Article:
Paralympics boss urges clarity for Tokyo after Russia doping ban
The head of the International Paralympic Committee Tuesday called for clear guidance over the participation of Russian athletes at the Tokyo 2020 Paralympics, adding that it was "disgusting" that authorities had allegedly tampered with doping samples.
In an interview with AFP, Andrew Parsons said he expected Russia to appeal Monday's decision by the World Anti-Doping Agency to ban the country for four years from major global sports events after accusing the Russians of falsifying data from a testing laboratory.
Under the sanctions, Russian sportsmen and women will still be allowed to compete at the Olympics and Paralympics, but only as neutrals and only if they can demonstrate that they were not part of what WADA believes was a state-sponsored system of doping.
"At the end of the day, the decision will be a CAS (Court of Arbitration for Sport) decision and we will then need to react but it will be four months prior to the Games, so we will need to react quickly," said Parsons.
"It will depend a lot on the decision. What we want is for the decision to be clear in the sense that there will be a clear path... on what will be the participation of Russian athletes -- if any?"
The IPC banned the Russian Paralympic Committee in the run-up to the Rio Games, only reinstating them this February and setting down clear criteria for their participation.
Last time, it was up to the IPC to decide on a ban but the guidelines have changed, meaning the IPC will now follow whatever recommendations WADA lays down after a potential Russian appeal.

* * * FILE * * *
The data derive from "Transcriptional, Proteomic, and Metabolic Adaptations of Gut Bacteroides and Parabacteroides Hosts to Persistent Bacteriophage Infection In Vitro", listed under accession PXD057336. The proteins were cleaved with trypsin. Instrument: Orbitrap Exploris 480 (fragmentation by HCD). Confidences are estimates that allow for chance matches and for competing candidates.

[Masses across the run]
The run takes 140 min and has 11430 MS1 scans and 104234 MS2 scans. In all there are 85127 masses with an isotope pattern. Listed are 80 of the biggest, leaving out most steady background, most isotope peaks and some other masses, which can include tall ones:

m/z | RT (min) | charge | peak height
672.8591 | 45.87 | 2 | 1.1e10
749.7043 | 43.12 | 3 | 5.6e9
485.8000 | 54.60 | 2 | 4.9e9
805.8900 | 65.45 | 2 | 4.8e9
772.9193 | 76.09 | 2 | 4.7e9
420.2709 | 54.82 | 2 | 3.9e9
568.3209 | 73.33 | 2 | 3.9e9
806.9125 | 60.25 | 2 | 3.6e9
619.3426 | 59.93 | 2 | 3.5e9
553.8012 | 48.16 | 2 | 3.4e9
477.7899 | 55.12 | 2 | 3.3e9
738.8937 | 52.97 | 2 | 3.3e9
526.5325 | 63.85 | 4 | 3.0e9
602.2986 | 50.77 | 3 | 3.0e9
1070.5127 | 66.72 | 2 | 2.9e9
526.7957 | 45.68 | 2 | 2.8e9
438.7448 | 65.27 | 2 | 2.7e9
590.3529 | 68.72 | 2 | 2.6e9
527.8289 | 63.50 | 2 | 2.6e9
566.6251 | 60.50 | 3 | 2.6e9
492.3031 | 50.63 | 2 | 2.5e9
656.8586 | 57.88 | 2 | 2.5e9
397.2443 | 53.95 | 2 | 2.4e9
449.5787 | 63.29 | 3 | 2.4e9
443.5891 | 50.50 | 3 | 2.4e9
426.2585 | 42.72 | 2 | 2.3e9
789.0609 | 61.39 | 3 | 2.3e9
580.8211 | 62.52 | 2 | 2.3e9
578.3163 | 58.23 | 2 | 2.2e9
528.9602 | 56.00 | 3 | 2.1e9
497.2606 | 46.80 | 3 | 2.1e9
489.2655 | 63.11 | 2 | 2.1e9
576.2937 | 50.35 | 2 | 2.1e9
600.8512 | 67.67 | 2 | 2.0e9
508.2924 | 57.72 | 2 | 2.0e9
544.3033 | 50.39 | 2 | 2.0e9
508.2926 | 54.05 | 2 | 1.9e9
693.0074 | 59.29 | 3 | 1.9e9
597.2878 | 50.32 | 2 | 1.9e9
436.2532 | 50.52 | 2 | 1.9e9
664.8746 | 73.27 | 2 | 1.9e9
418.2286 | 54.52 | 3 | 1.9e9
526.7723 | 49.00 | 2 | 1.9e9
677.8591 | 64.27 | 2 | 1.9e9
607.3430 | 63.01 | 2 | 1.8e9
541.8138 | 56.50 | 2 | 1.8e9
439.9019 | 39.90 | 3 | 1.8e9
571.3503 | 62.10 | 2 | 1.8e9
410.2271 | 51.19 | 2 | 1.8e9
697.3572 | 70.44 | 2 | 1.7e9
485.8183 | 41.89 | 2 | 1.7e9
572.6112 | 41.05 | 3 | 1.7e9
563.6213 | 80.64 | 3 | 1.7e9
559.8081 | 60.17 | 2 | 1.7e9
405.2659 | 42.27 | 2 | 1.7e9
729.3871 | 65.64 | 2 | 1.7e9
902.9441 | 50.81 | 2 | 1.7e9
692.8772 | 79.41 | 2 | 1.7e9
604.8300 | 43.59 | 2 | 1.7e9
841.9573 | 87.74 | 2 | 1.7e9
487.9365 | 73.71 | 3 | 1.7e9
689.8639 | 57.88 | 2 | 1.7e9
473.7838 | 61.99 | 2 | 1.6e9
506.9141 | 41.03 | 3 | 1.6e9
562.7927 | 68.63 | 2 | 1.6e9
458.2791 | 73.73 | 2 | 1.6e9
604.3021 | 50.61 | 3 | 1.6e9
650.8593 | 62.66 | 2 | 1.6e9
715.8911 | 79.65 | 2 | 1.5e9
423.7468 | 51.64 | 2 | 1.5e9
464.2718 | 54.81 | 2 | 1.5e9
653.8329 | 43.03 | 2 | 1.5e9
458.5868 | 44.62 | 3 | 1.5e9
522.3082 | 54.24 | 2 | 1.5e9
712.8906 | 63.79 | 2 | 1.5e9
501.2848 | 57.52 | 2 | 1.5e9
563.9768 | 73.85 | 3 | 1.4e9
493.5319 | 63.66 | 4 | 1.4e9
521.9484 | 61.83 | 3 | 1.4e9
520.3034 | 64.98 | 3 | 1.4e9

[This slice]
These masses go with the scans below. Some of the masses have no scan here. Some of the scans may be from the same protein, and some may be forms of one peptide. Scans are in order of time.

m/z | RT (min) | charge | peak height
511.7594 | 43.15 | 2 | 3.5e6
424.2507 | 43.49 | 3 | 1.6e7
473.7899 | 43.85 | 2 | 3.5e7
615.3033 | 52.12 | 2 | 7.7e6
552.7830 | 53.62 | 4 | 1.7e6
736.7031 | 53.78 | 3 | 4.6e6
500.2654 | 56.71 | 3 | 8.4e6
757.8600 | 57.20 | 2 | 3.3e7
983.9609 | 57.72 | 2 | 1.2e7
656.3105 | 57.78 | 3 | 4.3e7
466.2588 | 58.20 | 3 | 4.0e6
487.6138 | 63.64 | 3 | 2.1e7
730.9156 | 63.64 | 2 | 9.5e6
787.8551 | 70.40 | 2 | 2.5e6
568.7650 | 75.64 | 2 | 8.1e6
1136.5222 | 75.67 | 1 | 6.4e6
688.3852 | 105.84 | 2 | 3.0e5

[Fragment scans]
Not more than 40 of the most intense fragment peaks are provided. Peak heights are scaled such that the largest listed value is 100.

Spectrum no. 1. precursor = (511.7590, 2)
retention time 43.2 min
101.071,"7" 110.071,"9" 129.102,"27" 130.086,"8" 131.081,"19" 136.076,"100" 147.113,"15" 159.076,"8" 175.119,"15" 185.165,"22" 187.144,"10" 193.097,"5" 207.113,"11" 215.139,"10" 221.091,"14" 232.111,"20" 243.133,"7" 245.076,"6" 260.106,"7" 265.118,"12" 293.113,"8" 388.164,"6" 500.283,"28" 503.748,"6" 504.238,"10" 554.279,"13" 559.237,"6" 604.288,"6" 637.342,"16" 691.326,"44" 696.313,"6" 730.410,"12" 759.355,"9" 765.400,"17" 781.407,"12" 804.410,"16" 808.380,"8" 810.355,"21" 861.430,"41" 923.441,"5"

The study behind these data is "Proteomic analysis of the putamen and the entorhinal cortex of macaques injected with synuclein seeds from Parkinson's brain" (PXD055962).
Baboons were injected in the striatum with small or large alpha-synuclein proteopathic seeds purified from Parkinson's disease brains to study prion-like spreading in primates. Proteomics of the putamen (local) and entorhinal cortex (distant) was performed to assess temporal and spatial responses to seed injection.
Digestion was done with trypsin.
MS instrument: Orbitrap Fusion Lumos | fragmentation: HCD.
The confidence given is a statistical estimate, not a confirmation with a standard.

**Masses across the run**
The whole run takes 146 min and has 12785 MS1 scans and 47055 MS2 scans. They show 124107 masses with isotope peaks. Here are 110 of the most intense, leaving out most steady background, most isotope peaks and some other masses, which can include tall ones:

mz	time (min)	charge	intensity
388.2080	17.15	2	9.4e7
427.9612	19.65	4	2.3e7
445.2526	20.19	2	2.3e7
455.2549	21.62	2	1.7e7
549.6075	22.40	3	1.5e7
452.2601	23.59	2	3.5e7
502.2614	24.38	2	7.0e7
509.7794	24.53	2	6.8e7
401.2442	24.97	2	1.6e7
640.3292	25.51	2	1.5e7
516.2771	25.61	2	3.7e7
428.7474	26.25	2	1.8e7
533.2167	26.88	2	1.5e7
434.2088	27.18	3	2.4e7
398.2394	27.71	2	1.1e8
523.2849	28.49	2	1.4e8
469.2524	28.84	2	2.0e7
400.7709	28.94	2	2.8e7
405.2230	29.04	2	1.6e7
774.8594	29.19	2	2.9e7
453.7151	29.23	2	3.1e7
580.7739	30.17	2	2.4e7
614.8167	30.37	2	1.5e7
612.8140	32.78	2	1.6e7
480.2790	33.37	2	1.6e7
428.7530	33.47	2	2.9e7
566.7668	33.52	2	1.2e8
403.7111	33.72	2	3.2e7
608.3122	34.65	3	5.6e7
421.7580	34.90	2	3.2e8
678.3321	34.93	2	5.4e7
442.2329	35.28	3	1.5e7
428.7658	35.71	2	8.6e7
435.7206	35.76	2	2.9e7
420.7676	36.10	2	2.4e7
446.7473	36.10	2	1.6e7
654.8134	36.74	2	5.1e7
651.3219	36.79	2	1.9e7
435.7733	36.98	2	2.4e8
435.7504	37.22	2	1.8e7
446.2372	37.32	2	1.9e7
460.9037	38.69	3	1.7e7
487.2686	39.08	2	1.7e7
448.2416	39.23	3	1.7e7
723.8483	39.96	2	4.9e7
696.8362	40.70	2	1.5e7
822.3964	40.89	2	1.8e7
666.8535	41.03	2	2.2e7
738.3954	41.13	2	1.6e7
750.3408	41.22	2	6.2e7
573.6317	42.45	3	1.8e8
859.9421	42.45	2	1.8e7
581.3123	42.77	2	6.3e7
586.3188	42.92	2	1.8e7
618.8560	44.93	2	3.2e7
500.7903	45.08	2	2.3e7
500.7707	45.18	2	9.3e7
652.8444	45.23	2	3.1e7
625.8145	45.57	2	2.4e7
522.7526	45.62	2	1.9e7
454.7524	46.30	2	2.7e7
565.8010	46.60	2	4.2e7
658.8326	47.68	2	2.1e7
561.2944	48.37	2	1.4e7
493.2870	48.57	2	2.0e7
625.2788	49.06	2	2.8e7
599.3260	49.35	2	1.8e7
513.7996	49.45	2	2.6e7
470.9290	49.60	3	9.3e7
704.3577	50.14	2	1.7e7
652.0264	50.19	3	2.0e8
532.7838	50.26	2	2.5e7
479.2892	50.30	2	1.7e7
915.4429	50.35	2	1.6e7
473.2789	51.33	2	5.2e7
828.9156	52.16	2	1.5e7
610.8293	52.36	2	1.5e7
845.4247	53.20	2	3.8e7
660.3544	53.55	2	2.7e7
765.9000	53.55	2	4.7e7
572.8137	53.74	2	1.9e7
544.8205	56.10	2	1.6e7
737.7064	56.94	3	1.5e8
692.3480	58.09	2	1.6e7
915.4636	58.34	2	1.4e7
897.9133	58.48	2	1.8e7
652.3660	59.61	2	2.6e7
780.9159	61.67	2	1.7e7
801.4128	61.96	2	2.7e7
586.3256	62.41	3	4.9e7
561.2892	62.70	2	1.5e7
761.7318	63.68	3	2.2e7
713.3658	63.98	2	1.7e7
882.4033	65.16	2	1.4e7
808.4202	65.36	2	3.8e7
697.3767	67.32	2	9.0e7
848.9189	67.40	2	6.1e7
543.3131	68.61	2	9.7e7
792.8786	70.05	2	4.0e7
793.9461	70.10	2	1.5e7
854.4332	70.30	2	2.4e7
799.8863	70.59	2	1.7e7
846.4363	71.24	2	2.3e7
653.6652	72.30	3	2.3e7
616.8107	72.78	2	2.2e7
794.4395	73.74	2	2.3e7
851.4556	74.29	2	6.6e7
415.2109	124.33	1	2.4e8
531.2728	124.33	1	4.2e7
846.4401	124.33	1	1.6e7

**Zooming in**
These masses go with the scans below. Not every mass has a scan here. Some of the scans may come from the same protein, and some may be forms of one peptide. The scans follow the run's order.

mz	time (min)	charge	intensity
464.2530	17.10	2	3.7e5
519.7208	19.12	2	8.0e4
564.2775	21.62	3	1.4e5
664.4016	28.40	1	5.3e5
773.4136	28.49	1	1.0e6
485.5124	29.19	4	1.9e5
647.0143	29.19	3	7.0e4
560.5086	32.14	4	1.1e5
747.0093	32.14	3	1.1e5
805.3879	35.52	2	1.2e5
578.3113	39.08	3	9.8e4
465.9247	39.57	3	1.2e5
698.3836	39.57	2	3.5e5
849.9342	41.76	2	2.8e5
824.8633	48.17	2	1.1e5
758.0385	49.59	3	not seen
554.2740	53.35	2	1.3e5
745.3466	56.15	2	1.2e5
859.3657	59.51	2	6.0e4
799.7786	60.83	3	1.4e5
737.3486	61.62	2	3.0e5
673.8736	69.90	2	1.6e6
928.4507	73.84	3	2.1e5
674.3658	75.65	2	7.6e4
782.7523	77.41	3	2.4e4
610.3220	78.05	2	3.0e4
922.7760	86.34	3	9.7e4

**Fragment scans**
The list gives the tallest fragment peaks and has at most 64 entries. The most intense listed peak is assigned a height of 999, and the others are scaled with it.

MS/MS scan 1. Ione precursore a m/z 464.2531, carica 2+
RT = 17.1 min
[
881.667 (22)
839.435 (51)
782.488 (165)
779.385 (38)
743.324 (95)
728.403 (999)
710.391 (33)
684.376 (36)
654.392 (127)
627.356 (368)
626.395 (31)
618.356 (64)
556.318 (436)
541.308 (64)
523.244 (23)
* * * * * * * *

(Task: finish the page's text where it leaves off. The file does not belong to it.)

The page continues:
"Of course, to know that authorities have tampered with data is disgusting and they are letting their athletes down," Parsons said.
Documents released Monday show WADA believes "deletions and alterations" to Russia's doping data "materially prejudiced the ability to pursue cases against 145 of the 298 athletes" with suspicious doping controls between 2011 and 2015.
The toughest sanctions imposed on Russian state authorities will also see government officials barred from attending any major events, while the country will lose the right to host, or even bid, for tournaments.
- Marathon move 'unlikely' -
Parsons also said Paralympic athletes were keener than ever to stage their marathon in Tokyo after concerns over the summer heat forced the Olympic showcase event to be moved 800 kilometres (500 miles) north to Sapporo.
The IPC boss said it was "very unlikely" the Paralympics would follow suit and shift the marathon venue.
After analysing historical data -- including for the unusually hot summer of 2019 -- the IPC medical committee had concluded it would be safe for Paralympic athletes to compete, he told AFP.
The Paralympic Games begin on August 25, with the marathon scheduled for September 6, the final day of competition, and officials are hopeful the worst of the Tokyo heat will be over by then.
"We said we would consult with our athletes and the response was 'We want to stay in Tokyo'," he said.
The Paralympic marathon will be the closing event of the whole Olympic and Paralympic Games in Tokyo and they are expecting huge crowds, Parsons said, partly because fans in the capital will not have seen the Olympic event.
The best way to say thank you to the people of Tokyo for their support is "to compete in front of massive crowds and we expect, because the Olympic marathon will be in Sapporo, that this will be the marathon of the 2020 games in Tokyo," he said.
He said he was "very satisfied" with the level of preparations with just over 250 days to go until the Paralympics opening ceremony.
He noted "unprecedented" demand for tickets, with 3.1 million requests made for a total of 2.3 million tickets.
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